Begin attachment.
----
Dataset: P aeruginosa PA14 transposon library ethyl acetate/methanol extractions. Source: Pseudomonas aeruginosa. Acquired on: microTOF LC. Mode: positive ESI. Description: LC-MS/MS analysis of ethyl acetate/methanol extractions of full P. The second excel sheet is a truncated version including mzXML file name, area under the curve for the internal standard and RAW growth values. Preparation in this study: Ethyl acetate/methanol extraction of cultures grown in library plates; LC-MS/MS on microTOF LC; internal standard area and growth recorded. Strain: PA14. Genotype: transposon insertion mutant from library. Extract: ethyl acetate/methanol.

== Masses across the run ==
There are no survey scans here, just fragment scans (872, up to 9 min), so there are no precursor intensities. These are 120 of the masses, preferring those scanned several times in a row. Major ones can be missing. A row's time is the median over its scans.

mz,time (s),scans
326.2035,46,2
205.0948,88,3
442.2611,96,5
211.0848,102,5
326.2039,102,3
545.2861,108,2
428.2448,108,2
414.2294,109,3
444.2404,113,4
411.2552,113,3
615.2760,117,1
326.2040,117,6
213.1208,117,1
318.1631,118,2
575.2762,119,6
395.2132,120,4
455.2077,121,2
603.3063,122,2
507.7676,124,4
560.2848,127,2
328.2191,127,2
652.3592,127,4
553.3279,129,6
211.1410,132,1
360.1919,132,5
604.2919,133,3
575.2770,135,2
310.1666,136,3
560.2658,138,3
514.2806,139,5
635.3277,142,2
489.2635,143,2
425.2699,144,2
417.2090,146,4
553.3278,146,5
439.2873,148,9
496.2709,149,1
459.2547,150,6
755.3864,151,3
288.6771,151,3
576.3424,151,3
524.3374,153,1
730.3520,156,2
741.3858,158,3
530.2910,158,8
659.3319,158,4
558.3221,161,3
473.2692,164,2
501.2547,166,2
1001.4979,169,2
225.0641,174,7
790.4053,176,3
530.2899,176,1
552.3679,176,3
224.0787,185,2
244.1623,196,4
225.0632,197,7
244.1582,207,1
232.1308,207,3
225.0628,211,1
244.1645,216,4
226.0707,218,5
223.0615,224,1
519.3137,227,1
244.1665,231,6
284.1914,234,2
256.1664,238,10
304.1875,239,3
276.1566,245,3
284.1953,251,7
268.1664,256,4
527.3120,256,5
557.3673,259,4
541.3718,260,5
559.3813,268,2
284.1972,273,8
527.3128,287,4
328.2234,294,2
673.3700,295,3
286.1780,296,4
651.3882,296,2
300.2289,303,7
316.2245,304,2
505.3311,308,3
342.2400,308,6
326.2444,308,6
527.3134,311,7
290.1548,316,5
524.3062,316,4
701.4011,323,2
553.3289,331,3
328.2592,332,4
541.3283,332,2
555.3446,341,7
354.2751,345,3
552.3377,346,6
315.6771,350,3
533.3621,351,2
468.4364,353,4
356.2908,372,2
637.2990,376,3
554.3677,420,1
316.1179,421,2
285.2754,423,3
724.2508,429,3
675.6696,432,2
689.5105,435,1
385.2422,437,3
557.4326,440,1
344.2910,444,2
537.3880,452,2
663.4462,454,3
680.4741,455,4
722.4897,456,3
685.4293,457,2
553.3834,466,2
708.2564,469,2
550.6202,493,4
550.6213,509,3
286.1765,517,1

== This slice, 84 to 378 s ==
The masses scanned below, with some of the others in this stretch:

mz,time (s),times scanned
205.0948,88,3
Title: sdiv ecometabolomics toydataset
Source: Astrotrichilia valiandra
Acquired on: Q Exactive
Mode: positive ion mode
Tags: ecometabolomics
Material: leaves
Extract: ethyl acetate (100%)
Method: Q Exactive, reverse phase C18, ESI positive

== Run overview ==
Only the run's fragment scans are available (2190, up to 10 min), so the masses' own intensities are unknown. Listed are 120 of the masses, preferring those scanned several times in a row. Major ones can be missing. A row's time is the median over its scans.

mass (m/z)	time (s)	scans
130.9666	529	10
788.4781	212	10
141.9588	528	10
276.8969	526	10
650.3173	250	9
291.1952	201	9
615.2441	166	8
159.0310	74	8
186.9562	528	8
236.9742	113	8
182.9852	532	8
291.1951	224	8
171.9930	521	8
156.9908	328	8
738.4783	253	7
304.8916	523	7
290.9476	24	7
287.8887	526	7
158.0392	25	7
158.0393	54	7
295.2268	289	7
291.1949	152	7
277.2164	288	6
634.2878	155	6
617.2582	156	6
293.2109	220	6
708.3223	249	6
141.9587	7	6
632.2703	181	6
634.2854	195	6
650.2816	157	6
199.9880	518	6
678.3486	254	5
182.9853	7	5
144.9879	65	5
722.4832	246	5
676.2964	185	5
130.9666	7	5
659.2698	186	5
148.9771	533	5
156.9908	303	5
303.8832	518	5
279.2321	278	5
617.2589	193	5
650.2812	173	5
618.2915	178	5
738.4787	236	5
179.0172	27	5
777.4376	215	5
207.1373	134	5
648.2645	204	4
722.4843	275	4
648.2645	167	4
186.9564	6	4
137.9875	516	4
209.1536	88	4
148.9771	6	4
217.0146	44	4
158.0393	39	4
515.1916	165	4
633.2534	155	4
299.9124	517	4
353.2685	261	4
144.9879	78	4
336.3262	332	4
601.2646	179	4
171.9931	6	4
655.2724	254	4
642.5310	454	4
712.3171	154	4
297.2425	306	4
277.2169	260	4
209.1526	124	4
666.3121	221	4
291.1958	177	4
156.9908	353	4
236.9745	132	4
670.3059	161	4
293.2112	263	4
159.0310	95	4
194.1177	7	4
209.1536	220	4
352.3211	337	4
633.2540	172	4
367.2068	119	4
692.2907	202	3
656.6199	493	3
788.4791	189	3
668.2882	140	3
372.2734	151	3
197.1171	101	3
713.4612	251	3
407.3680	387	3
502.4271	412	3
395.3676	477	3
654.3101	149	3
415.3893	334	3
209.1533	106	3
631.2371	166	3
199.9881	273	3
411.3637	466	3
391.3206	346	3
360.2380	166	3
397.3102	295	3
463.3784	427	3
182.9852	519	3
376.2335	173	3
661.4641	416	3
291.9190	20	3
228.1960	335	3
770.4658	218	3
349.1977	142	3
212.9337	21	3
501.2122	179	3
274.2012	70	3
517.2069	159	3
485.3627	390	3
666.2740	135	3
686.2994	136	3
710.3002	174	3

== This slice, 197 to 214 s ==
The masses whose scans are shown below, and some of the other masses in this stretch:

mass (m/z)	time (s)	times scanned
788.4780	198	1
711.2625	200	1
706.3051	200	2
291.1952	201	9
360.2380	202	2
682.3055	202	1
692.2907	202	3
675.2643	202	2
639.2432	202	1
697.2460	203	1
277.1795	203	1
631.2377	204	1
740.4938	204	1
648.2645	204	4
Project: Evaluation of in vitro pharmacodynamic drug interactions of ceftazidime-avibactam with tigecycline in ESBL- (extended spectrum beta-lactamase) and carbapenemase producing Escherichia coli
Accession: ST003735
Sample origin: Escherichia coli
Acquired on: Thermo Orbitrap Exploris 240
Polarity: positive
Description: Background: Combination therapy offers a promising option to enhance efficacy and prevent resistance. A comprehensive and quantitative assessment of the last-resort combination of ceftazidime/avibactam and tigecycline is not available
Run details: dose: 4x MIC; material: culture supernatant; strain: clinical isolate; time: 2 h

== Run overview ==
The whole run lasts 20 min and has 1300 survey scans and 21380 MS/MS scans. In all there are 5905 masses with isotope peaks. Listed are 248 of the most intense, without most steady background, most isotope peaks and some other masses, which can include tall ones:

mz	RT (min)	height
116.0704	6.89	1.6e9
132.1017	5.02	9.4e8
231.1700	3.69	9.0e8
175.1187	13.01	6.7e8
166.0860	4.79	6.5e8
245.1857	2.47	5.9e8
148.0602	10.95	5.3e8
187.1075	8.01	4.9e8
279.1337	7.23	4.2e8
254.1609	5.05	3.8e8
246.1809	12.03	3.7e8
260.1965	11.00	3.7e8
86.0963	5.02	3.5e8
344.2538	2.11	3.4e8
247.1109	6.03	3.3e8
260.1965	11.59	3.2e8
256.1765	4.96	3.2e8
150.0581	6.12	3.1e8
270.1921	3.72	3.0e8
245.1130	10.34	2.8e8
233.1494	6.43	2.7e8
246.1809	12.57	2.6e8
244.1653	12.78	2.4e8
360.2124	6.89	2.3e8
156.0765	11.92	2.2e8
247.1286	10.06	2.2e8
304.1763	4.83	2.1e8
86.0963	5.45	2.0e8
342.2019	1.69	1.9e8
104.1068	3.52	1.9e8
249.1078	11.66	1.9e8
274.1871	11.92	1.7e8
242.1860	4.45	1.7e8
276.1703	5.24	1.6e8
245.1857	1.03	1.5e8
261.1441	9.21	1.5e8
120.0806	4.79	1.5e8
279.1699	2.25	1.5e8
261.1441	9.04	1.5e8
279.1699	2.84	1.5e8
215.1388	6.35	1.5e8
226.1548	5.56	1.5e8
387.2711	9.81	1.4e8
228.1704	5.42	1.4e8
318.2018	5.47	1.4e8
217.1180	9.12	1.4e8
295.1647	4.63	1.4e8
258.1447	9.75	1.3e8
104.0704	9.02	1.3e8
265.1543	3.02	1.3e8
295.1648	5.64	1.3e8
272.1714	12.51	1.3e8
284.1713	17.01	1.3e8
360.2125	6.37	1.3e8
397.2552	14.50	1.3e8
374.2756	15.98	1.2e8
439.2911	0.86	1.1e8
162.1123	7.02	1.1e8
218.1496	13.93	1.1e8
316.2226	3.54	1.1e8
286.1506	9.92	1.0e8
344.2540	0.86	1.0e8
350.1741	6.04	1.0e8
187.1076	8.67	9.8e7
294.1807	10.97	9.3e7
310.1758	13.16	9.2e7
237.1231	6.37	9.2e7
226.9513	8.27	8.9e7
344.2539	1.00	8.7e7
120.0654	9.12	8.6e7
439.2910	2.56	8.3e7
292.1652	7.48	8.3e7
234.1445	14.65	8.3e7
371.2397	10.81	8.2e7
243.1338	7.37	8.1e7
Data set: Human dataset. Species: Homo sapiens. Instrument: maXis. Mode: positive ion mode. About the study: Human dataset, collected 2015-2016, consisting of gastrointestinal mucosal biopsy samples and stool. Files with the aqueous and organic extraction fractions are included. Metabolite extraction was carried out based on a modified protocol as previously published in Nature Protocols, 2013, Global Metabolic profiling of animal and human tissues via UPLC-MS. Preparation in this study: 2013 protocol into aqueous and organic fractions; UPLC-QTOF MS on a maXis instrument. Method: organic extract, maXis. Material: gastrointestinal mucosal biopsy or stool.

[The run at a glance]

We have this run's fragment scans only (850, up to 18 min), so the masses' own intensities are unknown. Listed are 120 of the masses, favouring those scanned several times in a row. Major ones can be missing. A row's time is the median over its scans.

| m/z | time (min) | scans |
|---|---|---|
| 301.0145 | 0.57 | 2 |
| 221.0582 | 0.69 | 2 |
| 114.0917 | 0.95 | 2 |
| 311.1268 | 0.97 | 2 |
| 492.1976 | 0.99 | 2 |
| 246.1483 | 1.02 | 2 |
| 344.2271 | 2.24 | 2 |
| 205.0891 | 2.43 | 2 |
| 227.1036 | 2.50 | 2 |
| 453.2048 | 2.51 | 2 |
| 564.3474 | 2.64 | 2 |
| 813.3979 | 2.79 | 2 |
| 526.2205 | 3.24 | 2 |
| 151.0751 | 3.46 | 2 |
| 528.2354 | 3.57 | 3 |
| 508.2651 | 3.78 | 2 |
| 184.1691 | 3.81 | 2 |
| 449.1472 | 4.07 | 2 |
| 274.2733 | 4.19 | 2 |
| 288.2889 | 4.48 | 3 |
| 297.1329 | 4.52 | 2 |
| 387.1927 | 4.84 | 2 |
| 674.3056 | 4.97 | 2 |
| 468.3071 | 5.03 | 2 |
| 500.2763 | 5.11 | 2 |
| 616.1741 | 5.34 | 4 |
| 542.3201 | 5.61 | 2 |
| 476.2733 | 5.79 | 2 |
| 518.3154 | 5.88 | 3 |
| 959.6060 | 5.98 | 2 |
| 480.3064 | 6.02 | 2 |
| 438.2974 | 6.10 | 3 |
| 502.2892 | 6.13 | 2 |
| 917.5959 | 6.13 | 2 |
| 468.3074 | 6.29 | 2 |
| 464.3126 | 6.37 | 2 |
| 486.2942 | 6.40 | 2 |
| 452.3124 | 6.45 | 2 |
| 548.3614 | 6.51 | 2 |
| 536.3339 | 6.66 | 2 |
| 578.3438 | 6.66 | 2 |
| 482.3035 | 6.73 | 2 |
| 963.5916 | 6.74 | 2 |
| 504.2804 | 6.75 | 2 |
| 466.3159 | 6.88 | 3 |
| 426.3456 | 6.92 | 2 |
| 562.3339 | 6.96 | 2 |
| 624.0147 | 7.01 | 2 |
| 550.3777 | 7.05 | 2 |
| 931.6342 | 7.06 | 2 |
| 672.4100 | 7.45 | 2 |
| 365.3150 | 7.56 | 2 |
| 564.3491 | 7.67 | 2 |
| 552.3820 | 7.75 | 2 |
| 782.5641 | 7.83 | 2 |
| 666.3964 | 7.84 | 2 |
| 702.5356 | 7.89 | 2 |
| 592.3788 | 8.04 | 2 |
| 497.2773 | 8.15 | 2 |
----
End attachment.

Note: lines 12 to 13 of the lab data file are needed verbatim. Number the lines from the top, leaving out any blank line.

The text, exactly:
414.2294,109,3
444.2404,113,4